Student-based, farmer-advised sustainable food systems curriculum: A collaborative approach for developing and assessing agricultural education in elementary schools

Project Overview

GNC19-281
Project Type: Graduate Student
Funds awarded in 2019: $13,877.00
Projected End Date: 12/01/2020
Grant Recipients: UW-Madison; College of Agricultural and Life Sciences, UW-Madison
Region: North Central
State: Wisconsin
Graduate Student:
Faculty Advisor:
Dr. Julie Dawson
University of Wisconsin-Madison

Commodities

Not commodity specific

Practices

  • Education and Training: participatory research, youth education
  • Sustainable Communities: community development, partnerships, social capital, social networks

    Abstract:

    Initially, we sought to create a model for participatory curriculum creation with the potential to unite farmers and community members to build a more cohesive, sustainable food system. We aimed to use community resources to improve food systems literacy in the Gompers Elementary School community in Madison, Wisconsin. In the fall and winter of 2019 and 2020 we began creating curriculum, shaped by a committee of farmers and community members. This curriculum included field trips to local farms which we executed in the fall of 2019 and experiential learning opportunities in the classroom which were planned for the spring of 2020. We aimed to finalize this curriculum and evaluation tools with the help of teachers and students in the spring of 2020. 

    However, with the spread of COVID-19, we were unable to finalize the curriculum and evaluation tools. We dramatically pivoted the project to meet community identified needs during this time. We partnered with the school’s principal to ask families and teachers what their priorities were after the school district closed in March. Parents, guardians, teachers and staff identified multiple priorities including access to fresh fruit and vegetables and at-home education opportunities for the entire household. Using this feedback, we created a survey for interested community members to describe their environment for growing food, what they would be interested in growing, what tools they have available to them, and how they would be interested in learning about gardening. Forty-five families signed up for the Gompers Grows Garden Kit program and we delivered kits with a variety of seeds, seedlings, soil, and tools. Each kit was catered to the survey respondent’s growing environment and preferences. We created weekly blog and video content to guide families along with bi-weekly formative evaluation surveys. At the end of the project, we evaluated the program by sending out a summative survey and interviewing five parents via Zoom about their experience. 

    Even through the collaborative process to create and evaluate was halted, we were still able to create a network of farmers, students, and community members to build social and cultural capital in the Gompers Elementary School community. Short term learning outcomes included increasing community and student knowledge of the local food system through place-based experiential curriculum. We conducted a formative survey, respondents (parents and guardians) noted that students gained more agency and responsibility during the course of the project. Forty-five families had improved access to locally grown vegetables and fruits. Furthermore, our surveys and interviews indicated that participants were able to share resources and knowledge, creating a network of gardeners in the Gompers Elementary School neighborhood.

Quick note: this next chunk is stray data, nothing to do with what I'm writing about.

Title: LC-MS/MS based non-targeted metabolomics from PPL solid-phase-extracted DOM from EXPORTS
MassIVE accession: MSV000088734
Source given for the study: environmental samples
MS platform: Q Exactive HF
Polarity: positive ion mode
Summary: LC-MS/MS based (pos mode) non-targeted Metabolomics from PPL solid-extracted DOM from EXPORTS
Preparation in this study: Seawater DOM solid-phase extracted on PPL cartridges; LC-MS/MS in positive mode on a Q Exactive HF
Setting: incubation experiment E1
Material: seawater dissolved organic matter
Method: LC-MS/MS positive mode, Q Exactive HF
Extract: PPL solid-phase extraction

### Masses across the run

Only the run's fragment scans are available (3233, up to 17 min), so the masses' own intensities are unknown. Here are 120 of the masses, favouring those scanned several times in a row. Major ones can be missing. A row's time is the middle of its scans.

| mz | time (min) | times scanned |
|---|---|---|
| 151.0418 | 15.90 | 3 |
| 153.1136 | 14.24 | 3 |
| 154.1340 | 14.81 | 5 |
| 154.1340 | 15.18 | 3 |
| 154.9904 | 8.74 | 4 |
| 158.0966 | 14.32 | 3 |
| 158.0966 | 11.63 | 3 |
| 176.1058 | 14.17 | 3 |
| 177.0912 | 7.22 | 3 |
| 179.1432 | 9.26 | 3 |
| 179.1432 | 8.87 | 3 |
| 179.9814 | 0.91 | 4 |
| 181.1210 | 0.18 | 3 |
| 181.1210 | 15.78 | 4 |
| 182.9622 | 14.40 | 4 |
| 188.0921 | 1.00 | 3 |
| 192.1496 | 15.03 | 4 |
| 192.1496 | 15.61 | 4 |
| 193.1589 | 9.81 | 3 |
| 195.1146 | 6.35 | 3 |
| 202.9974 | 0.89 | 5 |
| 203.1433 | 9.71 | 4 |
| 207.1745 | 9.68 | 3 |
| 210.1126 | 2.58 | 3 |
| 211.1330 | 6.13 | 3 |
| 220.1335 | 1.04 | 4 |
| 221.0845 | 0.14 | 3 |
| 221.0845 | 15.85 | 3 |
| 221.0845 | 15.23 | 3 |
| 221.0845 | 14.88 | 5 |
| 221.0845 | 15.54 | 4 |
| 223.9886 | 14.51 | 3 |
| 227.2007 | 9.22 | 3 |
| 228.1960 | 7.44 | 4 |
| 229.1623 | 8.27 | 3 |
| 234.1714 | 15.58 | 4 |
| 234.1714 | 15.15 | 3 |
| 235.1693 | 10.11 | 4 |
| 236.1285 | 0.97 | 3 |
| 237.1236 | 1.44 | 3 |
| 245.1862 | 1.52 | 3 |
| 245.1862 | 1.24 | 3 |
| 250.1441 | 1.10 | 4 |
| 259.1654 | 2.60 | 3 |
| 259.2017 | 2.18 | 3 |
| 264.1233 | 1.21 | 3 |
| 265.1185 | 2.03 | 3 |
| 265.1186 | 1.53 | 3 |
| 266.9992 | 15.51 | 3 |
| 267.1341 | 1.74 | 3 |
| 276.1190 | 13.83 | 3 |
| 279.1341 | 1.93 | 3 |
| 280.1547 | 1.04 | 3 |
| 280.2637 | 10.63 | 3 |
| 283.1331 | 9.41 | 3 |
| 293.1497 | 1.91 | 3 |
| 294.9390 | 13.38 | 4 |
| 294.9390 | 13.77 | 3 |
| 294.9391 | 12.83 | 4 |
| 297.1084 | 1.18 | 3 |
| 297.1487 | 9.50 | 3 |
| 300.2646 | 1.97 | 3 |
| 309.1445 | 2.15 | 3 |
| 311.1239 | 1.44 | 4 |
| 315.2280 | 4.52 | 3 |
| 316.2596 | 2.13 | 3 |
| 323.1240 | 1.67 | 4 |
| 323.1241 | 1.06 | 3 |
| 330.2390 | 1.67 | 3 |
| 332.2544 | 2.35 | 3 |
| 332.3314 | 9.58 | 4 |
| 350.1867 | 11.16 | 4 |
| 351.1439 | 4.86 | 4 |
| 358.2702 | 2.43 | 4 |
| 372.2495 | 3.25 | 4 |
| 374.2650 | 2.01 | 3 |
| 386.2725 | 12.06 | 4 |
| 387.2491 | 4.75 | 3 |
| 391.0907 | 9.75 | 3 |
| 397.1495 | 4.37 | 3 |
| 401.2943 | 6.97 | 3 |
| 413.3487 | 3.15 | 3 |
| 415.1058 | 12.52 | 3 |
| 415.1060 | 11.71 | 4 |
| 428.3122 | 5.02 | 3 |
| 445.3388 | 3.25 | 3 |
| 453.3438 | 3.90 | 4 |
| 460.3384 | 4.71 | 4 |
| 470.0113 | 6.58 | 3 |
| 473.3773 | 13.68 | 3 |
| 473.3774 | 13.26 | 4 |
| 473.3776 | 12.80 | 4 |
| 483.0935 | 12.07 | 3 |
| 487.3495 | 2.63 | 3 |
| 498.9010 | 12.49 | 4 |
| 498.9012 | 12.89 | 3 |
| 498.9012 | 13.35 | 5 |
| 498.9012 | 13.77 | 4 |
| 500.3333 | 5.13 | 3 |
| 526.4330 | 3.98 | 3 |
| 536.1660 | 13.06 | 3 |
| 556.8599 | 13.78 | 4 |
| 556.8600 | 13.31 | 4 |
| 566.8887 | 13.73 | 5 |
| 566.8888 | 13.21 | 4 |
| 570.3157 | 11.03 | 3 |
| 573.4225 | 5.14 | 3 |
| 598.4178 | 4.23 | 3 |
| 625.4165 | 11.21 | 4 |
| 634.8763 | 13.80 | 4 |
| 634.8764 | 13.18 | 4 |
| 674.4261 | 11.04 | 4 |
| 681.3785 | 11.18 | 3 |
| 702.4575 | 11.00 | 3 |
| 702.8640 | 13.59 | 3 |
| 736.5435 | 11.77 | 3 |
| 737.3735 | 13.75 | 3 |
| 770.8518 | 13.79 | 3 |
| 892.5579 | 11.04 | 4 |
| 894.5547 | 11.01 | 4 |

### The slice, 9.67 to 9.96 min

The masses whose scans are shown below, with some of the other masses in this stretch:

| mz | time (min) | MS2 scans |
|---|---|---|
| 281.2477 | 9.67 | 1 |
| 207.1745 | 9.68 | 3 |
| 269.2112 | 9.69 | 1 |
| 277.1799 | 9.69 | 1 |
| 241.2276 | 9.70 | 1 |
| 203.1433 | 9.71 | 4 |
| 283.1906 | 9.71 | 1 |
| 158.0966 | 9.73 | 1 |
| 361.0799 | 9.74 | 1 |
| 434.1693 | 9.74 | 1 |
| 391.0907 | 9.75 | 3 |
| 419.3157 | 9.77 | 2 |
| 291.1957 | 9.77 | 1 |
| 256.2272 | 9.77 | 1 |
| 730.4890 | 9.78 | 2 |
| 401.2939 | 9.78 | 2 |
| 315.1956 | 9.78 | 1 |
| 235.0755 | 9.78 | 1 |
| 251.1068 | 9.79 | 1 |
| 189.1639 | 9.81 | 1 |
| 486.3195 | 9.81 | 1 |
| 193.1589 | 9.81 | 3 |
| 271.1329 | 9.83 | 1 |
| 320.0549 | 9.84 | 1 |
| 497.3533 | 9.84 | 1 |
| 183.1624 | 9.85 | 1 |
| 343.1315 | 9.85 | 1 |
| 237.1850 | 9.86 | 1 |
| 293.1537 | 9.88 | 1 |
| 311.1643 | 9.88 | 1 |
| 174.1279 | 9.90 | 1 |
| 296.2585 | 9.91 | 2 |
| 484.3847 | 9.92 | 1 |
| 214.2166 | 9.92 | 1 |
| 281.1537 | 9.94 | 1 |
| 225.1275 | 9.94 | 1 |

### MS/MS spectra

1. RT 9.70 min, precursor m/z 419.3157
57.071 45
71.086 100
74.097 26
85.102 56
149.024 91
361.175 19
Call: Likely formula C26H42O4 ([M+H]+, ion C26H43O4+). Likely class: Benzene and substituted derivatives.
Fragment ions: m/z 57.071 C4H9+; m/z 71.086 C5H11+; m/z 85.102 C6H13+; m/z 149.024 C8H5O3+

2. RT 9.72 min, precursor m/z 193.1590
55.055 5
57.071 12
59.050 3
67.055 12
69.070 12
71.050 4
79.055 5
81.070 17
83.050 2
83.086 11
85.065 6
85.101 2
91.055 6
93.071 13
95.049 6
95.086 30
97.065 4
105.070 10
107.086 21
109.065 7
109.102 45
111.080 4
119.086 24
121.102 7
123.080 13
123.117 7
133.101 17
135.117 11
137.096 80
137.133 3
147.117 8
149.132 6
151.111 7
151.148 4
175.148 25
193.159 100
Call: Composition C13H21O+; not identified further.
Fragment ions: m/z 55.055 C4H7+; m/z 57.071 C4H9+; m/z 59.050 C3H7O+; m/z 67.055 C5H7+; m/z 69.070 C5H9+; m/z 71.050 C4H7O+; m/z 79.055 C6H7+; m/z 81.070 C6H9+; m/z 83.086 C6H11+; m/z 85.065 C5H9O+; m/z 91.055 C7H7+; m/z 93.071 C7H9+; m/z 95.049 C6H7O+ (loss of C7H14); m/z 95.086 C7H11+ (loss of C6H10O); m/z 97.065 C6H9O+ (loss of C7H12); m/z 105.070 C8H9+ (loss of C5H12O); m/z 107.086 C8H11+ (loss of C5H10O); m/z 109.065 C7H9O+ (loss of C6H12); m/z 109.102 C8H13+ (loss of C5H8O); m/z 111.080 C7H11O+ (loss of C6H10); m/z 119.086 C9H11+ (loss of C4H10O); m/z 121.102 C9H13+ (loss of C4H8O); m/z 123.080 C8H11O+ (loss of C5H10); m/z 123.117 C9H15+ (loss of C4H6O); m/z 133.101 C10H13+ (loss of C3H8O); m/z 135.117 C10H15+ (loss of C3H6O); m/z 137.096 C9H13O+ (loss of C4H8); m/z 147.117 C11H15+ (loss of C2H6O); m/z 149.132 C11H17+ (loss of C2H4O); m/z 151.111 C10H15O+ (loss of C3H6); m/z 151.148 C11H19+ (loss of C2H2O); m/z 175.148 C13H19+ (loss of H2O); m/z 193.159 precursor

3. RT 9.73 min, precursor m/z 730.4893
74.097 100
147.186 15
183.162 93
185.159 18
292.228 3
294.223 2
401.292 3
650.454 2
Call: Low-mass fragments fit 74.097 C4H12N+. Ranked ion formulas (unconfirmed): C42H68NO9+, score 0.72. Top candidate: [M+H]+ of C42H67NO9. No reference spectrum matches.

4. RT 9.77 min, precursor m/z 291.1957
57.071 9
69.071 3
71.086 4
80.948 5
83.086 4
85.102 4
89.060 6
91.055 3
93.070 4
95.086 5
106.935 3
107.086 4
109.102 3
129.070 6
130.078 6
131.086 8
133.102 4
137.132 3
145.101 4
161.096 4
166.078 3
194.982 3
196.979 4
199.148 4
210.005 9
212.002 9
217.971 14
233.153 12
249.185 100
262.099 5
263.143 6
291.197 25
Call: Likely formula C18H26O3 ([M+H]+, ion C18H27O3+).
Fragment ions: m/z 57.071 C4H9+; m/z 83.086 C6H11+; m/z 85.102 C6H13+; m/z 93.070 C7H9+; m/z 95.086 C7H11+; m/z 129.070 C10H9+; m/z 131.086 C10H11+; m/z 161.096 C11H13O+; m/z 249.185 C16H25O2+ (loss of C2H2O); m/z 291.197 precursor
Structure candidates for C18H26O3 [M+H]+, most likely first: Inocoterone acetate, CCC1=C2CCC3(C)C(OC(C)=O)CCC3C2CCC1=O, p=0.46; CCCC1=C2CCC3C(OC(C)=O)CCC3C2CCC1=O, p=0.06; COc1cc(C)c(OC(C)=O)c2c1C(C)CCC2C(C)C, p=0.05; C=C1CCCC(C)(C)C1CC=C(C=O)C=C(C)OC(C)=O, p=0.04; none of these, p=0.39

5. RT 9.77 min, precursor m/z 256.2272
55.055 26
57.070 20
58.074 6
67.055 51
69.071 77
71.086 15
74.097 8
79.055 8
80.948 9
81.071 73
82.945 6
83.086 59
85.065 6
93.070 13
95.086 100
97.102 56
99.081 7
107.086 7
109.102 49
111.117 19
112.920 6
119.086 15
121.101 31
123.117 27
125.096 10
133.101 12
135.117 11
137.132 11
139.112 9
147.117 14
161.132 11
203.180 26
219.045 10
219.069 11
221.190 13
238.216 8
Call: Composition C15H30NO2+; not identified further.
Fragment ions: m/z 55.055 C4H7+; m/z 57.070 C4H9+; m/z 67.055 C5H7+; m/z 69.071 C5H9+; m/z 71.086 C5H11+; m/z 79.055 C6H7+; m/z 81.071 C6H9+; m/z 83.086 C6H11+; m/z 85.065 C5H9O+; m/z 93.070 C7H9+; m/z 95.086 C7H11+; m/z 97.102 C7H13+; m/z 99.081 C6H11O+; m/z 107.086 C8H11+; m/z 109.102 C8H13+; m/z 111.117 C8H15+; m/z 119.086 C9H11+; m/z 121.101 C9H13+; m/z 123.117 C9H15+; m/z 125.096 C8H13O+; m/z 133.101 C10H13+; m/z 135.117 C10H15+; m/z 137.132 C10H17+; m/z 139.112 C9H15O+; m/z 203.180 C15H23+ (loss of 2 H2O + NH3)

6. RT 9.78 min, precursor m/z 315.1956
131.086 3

Long term outcomes of this project include fostering a multigeneration community of gardeners in the Gompers Elementary school neighborhood and a community-wide commitment to the Gompers Grows program in future years. Additionally, by providing the opportunity for students to grow their confidence and experience in growing food, we hope for students to see sustainable agriculture as a career pathway. 

    It was hard to choose one beneficiary outcome story from our interviews. One of the most meaningful quotes came from a parent who stated that the Gompers Grows kit not only provided learning opportunities but also built her children’s “confidence and their sense of power, there is so much in the world that can make you feel helpless. So this was something that we could actually do with our hands and see a change.” 

    Project objectives:

    Learning outcomes: The Gompers Grows Garden Kit project addressed issues of food access and self-determination by providing opportunities for community members to engage in growing their own food. Community members gained experiential understanding of the concept of sustainable agriculture. Community members learned about how their food is grown and harvested, fostering an appreciation of farmers. 

    Action outcomes: This process created a network of farmers, students, and community members to build social and cultural capital. Community members and students grew vegetables and fruit. Community members built community learning networks with other Gompers Grows Garden Kit recipients, family members and neighbors. Community members were able to communicate more effectively and change behavior reflecting sustainability principles learning. We hope that future surveys will show that students continue engage with sustainable agriculture through Gompers Grows and seek out careers in sustainable agriculture. 

    Any opinions, findings, conclusions, or recommendations expressed in this publication are those of the author(s) and do not necessarily reflect the view of the U.S. Department of Agriculture or SARE.